Despite Raines' enthusiasm, DMF must undergo rigorous studies before it could be accepted as a biofuel. Safety is a huge concern, as DMF is known to be toxic to the nervous system, and the implications of DMF emissions aren't fully understood. Initial tests on DMF have been carried out and are promising: DMF has small-sized particulate matter emissions comparable to commercial petrol and a similar combustion performance2.
In another approach, chemistry is also providing alternatives to the enzymes that serve as nature's catalysts. Chemists John Hartwig and Alexey Sergeev of the University of Illinois in Urbana-Champaign recently reported on a nickel catalyst that selectively removes oxygen atoms from lignin model compounds in precise places without destroying the entire molecule3. The less oxygen lignin has, the better it will work as a fuel.
The nickel catalyst works by breaking the carbon–oxygen bond that protrudes from related carbon-based alkyl ether, aryl ether and diaryl ether molecules, substituting a hydrogen atom for the oxygen but leaving the rest of the arene molecule undisturbed. Previous attempts to selectively break this carbon–oxygen bond have used high temperature and pressure, which resulted in the hydrogen atom attaching at other positions on the arene ring, creating a suboptimal and inefficient mixture of compounds. Using the nickel catalyst avoids this problem. However, the catalyst is currently in a soluble form, which makes it tricky to later separate the catalyst from the reaction products. Hartwig is working on developing a solid version of the catalyst so that liquids could flow over or through it, making separation much easier. The system also needs to be tested on naturally occurring lignin. In addition, to improve the sustainability credentials of this technology, Hartwig is looking for renewable or biomass sources for the hydrogen used in the reaction.
Until these technologies become a reality, practical applications focus on enzymes and ethanol. In April this year, the chemical company Mossi & Ghisolfi, headquartered in Tortona, Italy, announced that it had started work on the world's largest cellulosic ethanol plant — a commercial facility in Crescentino, in northwestern Italy, that is set to be operational by 2012. The plant will have the capacity to make about 50 million litres of cellulosic ethanol a year using Novozymes' enzymes. To put this in perspective, it is twice as much as the 2011 target set by the US Environmental Protection Agency for the production of cellulosic ethanol for blending into fuel.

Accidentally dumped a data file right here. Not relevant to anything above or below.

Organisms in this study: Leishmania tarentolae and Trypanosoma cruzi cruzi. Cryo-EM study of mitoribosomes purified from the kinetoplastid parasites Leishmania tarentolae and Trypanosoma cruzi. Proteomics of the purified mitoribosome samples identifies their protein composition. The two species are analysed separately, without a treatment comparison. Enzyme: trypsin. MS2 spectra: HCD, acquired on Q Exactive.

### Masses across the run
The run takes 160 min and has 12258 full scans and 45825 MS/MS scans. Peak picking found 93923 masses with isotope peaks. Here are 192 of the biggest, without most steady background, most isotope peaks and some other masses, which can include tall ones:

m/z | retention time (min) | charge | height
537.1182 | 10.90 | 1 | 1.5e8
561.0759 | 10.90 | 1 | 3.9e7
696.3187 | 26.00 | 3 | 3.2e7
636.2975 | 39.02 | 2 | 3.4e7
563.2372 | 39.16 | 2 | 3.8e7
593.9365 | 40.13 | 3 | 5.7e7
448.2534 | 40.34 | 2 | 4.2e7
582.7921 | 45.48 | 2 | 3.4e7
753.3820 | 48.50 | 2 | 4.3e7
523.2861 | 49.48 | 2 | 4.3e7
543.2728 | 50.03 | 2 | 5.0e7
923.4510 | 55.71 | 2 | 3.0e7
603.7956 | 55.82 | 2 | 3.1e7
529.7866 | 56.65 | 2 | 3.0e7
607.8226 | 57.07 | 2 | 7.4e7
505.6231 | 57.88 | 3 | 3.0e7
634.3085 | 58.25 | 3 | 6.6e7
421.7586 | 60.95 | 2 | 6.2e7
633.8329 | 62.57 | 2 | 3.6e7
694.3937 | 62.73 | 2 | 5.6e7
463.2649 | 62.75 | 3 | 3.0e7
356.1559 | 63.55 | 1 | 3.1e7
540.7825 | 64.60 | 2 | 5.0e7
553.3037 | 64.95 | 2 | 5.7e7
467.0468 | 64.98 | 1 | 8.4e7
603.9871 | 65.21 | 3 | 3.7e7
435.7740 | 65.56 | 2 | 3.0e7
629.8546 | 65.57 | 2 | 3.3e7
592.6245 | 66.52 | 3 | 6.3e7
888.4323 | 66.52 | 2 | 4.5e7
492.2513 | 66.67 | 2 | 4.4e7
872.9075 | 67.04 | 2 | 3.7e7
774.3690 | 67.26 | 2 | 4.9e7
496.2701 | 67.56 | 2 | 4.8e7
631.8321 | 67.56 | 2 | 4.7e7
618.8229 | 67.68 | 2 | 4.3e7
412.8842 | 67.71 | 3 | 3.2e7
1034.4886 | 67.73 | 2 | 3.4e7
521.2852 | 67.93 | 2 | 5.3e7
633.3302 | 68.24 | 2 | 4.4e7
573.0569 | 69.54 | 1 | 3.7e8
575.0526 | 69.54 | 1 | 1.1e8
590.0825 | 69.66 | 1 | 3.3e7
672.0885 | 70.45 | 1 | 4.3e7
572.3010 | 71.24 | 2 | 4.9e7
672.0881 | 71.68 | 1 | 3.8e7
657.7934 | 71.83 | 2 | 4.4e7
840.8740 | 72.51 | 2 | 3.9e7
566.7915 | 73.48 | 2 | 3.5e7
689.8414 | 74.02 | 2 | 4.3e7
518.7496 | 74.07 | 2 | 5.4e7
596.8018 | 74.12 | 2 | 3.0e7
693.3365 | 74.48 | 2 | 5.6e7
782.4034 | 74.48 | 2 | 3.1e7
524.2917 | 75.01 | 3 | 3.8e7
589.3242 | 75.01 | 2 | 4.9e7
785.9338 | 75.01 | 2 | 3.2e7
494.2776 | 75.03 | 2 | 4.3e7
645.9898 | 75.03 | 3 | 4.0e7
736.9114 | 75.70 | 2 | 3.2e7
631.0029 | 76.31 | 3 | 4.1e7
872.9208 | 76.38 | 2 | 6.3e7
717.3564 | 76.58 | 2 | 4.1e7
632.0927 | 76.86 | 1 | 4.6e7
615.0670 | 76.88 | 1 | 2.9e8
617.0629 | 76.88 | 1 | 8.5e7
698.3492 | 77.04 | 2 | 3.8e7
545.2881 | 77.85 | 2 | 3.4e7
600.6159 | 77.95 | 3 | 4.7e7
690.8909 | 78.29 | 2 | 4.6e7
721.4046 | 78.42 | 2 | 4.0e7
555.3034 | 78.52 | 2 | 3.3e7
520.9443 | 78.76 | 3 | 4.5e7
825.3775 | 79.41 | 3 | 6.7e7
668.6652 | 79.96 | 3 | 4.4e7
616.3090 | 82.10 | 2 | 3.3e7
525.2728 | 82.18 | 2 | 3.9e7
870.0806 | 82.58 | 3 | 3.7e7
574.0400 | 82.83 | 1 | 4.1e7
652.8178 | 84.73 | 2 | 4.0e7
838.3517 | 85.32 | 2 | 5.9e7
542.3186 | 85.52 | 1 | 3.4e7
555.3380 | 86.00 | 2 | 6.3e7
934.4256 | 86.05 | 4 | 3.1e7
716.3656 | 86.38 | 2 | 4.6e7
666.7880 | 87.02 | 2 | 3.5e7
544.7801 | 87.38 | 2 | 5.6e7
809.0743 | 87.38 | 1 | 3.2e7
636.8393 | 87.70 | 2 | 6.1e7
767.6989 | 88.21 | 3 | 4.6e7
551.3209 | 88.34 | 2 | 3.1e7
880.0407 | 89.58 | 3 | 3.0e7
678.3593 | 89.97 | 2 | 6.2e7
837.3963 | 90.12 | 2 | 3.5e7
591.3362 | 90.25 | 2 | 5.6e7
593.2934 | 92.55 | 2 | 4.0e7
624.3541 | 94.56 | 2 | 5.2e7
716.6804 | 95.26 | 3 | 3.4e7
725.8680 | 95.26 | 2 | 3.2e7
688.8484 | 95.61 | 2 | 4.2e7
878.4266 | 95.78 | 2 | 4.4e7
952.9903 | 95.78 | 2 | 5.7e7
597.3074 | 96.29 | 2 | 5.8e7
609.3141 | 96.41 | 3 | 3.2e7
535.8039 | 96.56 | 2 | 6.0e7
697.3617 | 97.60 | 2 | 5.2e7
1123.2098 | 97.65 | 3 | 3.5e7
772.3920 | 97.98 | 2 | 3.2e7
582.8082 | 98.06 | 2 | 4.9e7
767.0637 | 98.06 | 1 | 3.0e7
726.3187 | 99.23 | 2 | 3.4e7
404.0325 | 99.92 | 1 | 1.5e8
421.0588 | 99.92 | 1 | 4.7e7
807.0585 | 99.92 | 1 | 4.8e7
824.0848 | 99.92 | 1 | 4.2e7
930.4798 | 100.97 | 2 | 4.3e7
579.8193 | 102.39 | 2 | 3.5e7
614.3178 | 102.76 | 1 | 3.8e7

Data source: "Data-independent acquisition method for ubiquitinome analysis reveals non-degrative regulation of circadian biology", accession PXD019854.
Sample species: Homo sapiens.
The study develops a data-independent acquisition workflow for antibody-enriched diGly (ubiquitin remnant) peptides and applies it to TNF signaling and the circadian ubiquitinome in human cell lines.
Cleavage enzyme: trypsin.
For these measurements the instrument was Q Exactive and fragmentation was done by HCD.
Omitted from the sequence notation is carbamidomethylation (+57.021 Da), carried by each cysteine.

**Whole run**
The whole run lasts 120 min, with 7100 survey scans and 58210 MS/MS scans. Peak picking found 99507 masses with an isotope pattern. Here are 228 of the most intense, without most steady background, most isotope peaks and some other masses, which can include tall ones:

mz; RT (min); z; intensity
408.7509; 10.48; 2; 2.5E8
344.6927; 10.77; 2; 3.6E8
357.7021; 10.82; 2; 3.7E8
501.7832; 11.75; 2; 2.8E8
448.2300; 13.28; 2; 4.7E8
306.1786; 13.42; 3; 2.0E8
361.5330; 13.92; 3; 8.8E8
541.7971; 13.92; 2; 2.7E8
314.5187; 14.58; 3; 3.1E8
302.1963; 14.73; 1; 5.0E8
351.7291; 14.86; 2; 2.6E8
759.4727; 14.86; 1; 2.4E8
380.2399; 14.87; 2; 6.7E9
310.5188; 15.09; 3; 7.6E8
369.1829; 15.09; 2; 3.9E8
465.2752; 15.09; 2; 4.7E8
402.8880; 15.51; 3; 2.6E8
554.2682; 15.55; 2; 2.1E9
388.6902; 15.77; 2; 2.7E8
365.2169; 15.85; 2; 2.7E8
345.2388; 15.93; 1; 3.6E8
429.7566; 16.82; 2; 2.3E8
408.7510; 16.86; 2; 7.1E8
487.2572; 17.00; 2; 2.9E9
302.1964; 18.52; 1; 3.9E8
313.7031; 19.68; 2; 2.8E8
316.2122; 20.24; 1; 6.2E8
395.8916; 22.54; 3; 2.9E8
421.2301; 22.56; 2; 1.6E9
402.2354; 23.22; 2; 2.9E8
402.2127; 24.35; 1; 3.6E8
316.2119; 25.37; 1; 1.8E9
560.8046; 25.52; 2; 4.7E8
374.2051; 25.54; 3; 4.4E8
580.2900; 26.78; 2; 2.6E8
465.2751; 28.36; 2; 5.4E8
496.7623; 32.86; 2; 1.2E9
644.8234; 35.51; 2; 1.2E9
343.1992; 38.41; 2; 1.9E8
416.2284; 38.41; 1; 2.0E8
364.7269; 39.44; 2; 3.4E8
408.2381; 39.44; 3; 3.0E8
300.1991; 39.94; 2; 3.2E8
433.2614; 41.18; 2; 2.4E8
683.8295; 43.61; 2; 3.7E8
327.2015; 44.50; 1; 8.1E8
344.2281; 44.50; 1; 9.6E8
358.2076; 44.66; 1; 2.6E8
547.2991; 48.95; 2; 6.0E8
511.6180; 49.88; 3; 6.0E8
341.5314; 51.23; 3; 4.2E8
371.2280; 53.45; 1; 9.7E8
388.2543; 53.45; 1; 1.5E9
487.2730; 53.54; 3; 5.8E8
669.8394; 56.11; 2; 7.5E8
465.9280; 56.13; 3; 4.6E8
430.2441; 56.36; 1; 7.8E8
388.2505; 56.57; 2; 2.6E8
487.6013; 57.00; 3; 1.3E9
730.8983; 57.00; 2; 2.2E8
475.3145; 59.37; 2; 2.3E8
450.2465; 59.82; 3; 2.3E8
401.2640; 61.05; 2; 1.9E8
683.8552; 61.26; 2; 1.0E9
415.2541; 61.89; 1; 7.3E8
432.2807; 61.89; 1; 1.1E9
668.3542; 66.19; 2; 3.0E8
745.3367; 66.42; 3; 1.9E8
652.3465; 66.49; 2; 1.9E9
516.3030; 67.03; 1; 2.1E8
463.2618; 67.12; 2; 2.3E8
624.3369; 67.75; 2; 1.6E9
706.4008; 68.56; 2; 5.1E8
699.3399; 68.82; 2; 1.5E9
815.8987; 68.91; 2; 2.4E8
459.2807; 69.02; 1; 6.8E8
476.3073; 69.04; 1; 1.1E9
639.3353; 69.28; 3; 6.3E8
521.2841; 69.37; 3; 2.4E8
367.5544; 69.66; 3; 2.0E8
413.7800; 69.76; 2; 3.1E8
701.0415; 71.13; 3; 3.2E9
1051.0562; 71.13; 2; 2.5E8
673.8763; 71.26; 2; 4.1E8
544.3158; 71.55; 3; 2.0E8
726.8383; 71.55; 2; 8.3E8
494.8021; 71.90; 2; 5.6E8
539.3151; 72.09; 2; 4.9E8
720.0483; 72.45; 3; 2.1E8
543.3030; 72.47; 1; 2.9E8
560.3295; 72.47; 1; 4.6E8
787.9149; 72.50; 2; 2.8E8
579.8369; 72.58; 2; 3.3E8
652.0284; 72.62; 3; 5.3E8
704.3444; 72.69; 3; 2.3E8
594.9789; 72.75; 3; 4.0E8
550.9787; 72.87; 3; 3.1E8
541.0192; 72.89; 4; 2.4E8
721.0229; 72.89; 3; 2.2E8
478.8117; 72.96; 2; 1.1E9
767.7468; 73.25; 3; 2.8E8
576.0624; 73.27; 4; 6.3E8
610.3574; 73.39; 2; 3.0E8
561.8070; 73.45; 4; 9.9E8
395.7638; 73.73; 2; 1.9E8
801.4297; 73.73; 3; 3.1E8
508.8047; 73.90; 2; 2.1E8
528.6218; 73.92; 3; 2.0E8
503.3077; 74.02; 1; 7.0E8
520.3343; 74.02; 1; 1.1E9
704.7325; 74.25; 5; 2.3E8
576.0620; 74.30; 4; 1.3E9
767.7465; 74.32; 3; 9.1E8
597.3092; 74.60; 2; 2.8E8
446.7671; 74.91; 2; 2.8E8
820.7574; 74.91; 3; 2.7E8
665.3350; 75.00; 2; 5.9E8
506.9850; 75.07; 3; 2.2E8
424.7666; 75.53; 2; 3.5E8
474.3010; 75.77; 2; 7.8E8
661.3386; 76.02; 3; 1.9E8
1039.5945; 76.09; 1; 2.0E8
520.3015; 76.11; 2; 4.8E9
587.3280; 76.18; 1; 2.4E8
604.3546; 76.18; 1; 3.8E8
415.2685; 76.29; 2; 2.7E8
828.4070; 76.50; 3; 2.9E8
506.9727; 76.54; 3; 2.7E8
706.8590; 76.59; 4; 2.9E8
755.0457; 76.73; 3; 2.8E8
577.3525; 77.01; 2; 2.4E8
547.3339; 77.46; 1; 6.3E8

For chemical plants such as this one, there is more to consider when using new technologies than the nitty gritty of chewing up lignin or cellulose. Such issues are at the forefront of Katherine Smart's mind as the programme leader of LACE (lignocellulosic conversion to ethanol), an industry–academia collaboration based at the University of Nottingham, UK. In addition to research into topics such as the digestion of wheat straw, LACE investigates the economics and social and ethical issues raised by the introduction of cellulosic ethanol. LACE works closely with several industrial partners, including oil company BP, British Sugar and the Dutch life and material sciences company DSM, and is optimizing processes for producing ethanol from various woody wastes.
For lignocellulosic biofuel production, there are obviously questions about sourcing the required materials. For Smart, one of the biggest challenges is logistics: transporting the huge quantities of enzymes and biomass feedstock, or starter material, that are needed to the production plant. It might be necessary, for example, to incorporate on-site enzyme production. Fuglsang argues that the entire infrastructure for biomass-derived ethanol will be different from that currently used for fossil fuel distribution. He suggests that another solution is to build smaller production facilities near to the biomass in question.
The biggest hurdle faced by these second-generation biofuel technologies is not a dearth of clever science. It is the lack of brave investors willing to take a gamble on a new technology and the absence of enforced legislation that would encourage the production of cellulosic biofuels over first generation crop-based fuels. Until these problems are solved, woody plants will be able to cling tight to their stash of fuel for a little longer.